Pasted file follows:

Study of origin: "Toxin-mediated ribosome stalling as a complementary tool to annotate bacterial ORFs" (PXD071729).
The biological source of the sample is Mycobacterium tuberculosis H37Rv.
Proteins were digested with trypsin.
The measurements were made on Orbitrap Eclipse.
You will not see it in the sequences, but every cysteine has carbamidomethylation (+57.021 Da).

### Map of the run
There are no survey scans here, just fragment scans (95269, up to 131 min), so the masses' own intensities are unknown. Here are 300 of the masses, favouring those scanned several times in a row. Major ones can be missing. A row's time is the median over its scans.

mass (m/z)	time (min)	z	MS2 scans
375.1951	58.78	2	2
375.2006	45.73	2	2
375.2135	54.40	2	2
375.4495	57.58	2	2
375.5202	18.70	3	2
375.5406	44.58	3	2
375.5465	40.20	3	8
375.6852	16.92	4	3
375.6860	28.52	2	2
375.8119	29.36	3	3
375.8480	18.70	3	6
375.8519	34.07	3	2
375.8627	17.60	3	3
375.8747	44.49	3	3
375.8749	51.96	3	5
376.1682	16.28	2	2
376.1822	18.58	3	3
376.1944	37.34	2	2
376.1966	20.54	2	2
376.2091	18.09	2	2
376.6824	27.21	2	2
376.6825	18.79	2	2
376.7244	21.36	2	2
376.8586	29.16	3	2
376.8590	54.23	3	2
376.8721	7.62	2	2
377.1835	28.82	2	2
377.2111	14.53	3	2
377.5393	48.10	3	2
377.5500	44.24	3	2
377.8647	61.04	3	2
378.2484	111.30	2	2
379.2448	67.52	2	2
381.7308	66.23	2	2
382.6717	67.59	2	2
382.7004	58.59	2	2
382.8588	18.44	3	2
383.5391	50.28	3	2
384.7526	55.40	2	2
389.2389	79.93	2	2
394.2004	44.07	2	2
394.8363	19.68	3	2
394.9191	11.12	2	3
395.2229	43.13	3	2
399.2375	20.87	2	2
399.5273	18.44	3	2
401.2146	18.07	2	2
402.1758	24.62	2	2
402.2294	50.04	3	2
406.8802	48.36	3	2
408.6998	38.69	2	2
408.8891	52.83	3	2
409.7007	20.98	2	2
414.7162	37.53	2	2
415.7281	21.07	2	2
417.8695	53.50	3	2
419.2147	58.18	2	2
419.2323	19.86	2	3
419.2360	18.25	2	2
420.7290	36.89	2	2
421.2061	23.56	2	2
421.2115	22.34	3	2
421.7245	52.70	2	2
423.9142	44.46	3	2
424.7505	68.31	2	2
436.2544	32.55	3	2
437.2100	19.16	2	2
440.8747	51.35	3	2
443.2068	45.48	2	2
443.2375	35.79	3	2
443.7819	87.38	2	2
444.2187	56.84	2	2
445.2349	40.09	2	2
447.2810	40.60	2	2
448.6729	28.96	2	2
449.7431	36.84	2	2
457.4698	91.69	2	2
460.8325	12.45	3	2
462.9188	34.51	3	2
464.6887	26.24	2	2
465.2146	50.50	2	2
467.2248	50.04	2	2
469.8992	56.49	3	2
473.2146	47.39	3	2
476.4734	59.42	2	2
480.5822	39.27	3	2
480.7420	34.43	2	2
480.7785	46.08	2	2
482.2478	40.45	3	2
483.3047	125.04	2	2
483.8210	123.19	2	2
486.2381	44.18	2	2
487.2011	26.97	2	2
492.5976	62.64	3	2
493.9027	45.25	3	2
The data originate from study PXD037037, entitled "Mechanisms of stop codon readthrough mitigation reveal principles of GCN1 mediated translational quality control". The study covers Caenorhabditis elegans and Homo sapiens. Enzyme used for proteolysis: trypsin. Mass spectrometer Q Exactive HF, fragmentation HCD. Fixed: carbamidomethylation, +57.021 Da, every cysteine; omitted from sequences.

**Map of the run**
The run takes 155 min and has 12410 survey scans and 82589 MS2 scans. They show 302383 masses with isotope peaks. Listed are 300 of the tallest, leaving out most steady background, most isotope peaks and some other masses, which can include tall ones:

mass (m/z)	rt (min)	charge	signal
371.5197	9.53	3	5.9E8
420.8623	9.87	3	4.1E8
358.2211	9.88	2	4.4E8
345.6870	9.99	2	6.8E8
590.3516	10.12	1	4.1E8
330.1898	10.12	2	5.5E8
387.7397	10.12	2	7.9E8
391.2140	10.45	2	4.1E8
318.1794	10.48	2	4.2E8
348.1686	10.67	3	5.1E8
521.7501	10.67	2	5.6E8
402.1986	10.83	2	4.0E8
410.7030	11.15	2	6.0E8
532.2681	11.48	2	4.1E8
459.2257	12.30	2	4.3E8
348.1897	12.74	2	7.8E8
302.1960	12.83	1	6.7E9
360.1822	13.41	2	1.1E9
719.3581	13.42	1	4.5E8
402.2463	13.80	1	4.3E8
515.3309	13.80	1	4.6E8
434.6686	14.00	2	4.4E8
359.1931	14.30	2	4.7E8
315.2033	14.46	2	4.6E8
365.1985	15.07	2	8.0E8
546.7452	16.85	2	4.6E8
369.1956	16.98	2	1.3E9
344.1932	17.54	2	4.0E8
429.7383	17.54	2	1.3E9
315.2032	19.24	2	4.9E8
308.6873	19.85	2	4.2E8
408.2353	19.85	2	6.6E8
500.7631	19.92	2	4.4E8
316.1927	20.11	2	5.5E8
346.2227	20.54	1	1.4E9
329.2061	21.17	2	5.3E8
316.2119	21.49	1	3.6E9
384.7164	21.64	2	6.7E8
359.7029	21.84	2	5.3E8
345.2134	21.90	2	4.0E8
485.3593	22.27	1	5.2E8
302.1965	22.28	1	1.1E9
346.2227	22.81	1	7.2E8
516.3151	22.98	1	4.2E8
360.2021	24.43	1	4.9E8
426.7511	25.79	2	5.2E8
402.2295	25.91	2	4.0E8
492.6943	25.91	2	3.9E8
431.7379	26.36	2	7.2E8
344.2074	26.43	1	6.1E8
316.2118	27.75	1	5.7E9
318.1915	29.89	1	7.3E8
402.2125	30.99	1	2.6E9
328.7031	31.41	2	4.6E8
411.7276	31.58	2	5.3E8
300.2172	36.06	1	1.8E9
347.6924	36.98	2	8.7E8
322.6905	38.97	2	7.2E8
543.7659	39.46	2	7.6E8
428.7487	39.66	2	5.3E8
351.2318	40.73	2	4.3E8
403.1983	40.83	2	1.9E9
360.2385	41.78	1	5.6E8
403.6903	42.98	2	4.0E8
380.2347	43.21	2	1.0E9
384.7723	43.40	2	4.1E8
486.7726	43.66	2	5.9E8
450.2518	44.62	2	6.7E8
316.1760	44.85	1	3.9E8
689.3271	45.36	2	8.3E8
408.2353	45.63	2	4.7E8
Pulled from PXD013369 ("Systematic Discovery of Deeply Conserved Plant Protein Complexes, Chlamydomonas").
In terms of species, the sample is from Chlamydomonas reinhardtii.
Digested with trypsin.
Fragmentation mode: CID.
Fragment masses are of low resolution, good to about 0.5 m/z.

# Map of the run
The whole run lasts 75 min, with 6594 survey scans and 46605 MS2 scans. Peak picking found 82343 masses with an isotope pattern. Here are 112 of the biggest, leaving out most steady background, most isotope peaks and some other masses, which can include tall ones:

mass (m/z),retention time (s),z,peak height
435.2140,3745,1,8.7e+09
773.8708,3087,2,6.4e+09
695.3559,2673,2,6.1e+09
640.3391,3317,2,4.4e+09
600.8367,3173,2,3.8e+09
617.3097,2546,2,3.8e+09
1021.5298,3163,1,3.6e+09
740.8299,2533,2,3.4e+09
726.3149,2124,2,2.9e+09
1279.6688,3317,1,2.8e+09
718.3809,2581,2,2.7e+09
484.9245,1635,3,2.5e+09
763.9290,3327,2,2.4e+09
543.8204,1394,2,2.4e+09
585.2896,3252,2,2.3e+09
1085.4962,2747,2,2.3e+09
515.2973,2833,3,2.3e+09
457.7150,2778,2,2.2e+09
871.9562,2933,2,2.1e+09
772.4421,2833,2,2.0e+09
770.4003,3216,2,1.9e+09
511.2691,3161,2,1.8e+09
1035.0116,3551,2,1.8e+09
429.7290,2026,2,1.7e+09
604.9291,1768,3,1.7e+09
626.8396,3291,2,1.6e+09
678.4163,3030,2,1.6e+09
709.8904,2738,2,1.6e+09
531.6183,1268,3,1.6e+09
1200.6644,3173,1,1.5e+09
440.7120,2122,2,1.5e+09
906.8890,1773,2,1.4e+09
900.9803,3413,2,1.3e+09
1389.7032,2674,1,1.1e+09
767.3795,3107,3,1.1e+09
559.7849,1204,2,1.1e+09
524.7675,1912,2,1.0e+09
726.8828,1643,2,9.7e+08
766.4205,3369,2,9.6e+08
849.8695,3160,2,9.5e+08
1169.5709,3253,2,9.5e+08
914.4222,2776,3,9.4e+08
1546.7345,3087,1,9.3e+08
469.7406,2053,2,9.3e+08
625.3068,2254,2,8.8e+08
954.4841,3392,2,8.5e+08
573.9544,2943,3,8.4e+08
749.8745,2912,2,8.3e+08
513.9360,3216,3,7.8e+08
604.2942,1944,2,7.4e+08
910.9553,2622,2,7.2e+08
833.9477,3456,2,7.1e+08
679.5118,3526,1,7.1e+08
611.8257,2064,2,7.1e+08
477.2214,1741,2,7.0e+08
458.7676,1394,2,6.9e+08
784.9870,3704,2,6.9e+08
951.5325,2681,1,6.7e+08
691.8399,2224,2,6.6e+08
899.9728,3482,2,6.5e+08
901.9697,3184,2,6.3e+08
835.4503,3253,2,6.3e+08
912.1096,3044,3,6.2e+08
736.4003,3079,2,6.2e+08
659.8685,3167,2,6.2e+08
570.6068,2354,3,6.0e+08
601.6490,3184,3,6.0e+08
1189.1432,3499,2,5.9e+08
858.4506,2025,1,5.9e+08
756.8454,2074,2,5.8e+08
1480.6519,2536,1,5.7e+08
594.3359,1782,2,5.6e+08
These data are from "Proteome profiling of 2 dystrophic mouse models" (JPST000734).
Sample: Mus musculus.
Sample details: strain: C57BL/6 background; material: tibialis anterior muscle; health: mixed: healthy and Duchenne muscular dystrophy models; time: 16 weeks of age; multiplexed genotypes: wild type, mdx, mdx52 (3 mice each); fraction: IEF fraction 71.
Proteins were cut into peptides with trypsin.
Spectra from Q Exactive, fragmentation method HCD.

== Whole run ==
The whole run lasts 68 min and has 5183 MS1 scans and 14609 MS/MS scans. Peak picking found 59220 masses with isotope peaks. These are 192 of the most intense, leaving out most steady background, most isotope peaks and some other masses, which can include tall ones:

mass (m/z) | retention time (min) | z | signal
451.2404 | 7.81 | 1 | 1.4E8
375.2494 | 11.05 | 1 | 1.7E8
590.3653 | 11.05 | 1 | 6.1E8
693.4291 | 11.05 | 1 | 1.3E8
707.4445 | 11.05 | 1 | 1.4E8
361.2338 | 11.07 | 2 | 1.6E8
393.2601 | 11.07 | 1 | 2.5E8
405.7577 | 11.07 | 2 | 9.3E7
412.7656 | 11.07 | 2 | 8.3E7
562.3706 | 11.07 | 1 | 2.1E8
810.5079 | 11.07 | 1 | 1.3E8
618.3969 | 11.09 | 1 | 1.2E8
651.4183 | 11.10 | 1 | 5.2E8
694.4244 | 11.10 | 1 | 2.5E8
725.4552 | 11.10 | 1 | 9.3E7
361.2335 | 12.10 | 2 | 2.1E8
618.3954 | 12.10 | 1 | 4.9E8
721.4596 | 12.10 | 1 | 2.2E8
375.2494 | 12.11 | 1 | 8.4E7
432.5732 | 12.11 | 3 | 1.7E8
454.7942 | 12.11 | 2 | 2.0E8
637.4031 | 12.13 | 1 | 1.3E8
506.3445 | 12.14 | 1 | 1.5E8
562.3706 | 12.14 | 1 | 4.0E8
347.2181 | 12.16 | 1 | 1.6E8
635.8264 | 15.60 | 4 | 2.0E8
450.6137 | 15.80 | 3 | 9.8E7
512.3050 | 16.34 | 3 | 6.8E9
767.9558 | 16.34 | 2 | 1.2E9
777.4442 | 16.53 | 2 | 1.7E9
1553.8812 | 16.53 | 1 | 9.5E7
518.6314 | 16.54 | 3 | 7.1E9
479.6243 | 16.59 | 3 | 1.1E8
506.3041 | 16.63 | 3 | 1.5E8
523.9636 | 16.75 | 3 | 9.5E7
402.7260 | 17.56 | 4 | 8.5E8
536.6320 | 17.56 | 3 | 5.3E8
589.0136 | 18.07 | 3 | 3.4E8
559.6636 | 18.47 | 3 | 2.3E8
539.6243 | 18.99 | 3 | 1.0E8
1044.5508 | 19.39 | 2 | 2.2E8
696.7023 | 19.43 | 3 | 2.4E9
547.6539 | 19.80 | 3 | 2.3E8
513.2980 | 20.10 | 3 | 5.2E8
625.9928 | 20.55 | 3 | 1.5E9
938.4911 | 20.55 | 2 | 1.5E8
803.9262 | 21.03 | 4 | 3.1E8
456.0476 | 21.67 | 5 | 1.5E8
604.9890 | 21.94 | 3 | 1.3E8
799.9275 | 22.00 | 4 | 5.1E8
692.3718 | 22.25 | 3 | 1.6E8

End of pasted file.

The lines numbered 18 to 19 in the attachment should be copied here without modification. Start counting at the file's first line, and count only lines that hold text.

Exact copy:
375.8119	29.36	3	3
375.8480	18.70	3	6